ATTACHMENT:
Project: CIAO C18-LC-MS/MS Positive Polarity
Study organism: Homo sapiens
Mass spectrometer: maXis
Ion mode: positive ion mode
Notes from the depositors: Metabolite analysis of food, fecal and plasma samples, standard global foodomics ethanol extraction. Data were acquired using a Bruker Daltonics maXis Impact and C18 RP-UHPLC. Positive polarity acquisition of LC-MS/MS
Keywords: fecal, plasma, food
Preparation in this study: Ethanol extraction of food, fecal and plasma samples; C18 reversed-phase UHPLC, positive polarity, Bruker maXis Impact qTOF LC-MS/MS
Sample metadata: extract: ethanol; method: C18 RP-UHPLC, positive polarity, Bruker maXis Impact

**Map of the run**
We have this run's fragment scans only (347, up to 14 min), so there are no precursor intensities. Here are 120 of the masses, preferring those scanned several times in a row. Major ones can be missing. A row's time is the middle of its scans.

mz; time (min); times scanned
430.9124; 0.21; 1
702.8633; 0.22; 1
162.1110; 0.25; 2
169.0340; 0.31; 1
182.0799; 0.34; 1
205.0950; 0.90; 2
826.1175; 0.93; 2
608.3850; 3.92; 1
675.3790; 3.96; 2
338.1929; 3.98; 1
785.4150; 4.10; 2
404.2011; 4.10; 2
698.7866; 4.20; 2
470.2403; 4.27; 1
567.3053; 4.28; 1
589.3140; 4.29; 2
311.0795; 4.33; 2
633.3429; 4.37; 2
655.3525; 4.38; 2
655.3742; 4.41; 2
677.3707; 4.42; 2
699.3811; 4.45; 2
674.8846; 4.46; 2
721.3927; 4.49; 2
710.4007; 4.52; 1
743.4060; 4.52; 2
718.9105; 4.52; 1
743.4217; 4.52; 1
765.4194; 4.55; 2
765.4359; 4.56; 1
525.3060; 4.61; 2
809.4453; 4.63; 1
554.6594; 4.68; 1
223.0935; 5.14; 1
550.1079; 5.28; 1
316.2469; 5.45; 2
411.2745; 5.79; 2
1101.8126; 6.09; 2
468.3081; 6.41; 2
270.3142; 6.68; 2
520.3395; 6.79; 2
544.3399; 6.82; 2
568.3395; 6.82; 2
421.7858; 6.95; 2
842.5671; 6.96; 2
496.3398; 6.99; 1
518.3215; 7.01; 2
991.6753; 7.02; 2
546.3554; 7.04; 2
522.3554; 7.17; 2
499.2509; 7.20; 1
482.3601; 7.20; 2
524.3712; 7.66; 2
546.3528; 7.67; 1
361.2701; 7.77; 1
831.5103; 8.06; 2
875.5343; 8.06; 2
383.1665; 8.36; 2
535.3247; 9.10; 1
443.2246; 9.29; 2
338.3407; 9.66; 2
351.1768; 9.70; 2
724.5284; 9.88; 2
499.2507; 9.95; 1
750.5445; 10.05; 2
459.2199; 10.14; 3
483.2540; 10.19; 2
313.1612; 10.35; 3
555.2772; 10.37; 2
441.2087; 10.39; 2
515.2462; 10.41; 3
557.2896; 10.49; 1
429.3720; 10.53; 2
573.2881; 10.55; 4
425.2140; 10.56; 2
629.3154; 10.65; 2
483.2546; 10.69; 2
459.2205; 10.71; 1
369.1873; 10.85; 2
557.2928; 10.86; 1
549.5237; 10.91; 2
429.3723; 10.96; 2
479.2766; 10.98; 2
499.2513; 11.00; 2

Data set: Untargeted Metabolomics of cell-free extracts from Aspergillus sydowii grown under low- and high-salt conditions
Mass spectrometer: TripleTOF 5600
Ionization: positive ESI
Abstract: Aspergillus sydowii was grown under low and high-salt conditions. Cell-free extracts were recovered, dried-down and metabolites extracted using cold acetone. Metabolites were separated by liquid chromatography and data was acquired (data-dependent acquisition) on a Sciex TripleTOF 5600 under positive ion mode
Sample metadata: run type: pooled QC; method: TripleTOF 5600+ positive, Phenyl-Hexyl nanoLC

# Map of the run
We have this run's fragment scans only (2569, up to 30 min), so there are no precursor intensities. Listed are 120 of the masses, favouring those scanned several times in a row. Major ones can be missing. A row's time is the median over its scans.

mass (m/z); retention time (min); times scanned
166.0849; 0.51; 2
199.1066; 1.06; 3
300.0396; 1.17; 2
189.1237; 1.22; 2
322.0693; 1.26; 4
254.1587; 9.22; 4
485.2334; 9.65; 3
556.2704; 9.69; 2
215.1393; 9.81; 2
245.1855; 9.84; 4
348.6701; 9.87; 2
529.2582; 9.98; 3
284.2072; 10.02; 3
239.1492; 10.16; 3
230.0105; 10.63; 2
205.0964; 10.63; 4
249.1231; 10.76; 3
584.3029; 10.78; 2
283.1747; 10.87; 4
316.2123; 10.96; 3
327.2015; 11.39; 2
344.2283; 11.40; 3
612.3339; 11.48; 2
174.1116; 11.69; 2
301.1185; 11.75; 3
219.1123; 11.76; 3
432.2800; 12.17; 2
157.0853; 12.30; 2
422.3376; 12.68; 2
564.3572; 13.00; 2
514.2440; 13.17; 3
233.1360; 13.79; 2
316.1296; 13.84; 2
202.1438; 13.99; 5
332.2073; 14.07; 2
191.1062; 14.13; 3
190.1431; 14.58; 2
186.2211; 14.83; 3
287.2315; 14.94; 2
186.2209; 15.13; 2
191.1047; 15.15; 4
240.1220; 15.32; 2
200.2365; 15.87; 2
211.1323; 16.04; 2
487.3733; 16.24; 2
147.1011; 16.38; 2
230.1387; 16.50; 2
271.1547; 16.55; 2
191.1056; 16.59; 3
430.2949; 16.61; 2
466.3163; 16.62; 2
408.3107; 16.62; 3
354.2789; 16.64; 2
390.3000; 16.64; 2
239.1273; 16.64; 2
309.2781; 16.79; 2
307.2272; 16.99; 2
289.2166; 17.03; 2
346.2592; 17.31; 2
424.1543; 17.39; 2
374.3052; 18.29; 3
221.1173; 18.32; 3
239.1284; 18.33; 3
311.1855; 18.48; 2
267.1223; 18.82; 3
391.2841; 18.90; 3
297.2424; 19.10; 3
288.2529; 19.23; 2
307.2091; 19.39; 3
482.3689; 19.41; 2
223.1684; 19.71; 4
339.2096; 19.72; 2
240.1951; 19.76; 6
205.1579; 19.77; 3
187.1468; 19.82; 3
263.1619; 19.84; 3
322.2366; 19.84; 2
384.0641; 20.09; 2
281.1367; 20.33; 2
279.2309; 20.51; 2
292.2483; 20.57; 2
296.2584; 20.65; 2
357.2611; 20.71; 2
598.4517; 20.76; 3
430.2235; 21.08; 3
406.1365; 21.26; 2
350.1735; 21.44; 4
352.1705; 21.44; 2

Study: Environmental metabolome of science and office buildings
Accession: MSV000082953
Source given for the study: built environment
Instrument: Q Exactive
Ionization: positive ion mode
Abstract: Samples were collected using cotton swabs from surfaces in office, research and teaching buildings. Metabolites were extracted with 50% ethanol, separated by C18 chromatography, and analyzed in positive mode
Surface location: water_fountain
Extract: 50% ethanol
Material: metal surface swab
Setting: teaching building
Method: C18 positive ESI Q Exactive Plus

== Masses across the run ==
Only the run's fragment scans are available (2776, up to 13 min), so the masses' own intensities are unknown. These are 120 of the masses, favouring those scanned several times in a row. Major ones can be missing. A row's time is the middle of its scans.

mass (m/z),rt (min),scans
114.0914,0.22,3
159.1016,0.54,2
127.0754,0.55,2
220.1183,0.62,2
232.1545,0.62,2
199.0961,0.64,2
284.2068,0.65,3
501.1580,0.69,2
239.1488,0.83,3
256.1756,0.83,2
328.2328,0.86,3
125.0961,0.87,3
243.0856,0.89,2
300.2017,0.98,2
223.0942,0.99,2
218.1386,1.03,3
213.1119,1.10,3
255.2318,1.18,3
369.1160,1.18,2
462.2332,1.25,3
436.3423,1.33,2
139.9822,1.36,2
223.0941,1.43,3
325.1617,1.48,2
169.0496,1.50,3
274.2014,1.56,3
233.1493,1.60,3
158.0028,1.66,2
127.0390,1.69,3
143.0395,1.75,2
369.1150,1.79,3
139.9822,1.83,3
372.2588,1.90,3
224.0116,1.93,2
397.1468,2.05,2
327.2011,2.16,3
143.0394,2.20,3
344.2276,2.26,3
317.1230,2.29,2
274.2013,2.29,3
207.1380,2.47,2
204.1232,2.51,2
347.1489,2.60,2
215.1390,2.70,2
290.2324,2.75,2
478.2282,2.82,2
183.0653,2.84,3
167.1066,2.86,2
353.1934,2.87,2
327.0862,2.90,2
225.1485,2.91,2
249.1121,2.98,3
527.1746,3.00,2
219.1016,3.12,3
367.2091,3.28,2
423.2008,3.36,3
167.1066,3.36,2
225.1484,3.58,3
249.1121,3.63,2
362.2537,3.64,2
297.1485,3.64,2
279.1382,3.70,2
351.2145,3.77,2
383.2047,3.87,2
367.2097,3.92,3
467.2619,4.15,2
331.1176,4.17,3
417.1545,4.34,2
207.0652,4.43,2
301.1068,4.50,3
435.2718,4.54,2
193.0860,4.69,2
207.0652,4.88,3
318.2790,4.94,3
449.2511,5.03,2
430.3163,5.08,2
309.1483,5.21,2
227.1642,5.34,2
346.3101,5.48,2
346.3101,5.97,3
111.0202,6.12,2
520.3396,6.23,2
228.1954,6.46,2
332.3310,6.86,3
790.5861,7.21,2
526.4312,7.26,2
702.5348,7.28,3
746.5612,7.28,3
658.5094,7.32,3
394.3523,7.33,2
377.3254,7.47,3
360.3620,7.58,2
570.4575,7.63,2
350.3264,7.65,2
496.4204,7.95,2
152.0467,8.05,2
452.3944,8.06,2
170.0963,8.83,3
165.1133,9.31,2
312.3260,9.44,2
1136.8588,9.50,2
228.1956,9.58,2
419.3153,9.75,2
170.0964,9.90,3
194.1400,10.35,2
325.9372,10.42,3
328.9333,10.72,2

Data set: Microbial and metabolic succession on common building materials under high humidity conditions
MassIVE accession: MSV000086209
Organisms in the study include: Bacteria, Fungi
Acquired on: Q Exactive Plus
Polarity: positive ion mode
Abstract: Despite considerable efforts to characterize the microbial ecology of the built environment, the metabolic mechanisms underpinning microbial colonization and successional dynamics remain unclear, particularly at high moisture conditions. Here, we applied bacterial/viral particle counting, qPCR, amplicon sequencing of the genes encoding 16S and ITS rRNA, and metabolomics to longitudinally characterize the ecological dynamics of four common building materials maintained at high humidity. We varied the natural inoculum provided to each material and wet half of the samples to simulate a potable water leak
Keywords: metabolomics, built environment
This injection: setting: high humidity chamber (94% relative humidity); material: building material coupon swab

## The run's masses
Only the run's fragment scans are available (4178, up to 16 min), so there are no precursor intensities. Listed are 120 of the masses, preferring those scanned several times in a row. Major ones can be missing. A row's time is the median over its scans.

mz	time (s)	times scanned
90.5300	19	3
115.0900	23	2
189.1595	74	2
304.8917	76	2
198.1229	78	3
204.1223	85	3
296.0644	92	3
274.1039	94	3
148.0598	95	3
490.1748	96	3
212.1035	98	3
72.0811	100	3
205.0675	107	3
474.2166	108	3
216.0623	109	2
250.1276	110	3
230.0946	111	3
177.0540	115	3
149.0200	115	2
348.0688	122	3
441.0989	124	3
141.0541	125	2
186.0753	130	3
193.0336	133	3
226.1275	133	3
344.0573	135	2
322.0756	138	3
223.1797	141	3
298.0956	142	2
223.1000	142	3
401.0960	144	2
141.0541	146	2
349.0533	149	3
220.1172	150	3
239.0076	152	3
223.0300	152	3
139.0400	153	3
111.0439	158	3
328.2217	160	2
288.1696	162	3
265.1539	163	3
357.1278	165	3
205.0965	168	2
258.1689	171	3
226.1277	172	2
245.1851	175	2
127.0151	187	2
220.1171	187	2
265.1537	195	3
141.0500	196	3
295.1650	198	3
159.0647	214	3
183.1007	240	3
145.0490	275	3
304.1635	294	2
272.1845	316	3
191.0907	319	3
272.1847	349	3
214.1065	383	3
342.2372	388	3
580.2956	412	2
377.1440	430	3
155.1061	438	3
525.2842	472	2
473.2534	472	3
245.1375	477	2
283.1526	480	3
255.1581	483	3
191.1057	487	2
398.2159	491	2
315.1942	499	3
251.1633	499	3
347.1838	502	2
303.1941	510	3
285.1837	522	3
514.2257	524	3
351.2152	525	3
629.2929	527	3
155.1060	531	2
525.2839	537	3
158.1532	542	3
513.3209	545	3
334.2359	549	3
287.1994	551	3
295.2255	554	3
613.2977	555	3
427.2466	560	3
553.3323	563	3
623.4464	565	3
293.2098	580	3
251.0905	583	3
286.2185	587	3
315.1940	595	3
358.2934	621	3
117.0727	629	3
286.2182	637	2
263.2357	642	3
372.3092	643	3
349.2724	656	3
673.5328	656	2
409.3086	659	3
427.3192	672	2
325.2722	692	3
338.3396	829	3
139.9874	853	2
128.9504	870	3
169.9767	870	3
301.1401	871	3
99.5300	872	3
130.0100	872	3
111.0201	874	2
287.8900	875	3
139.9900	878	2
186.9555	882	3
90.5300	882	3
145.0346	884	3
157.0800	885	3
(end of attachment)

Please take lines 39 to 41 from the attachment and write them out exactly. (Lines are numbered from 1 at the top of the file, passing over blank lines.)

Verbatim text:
743.4217; 4.52; 1
765.4194; 4.55; 2
765.4359; 4.56; 1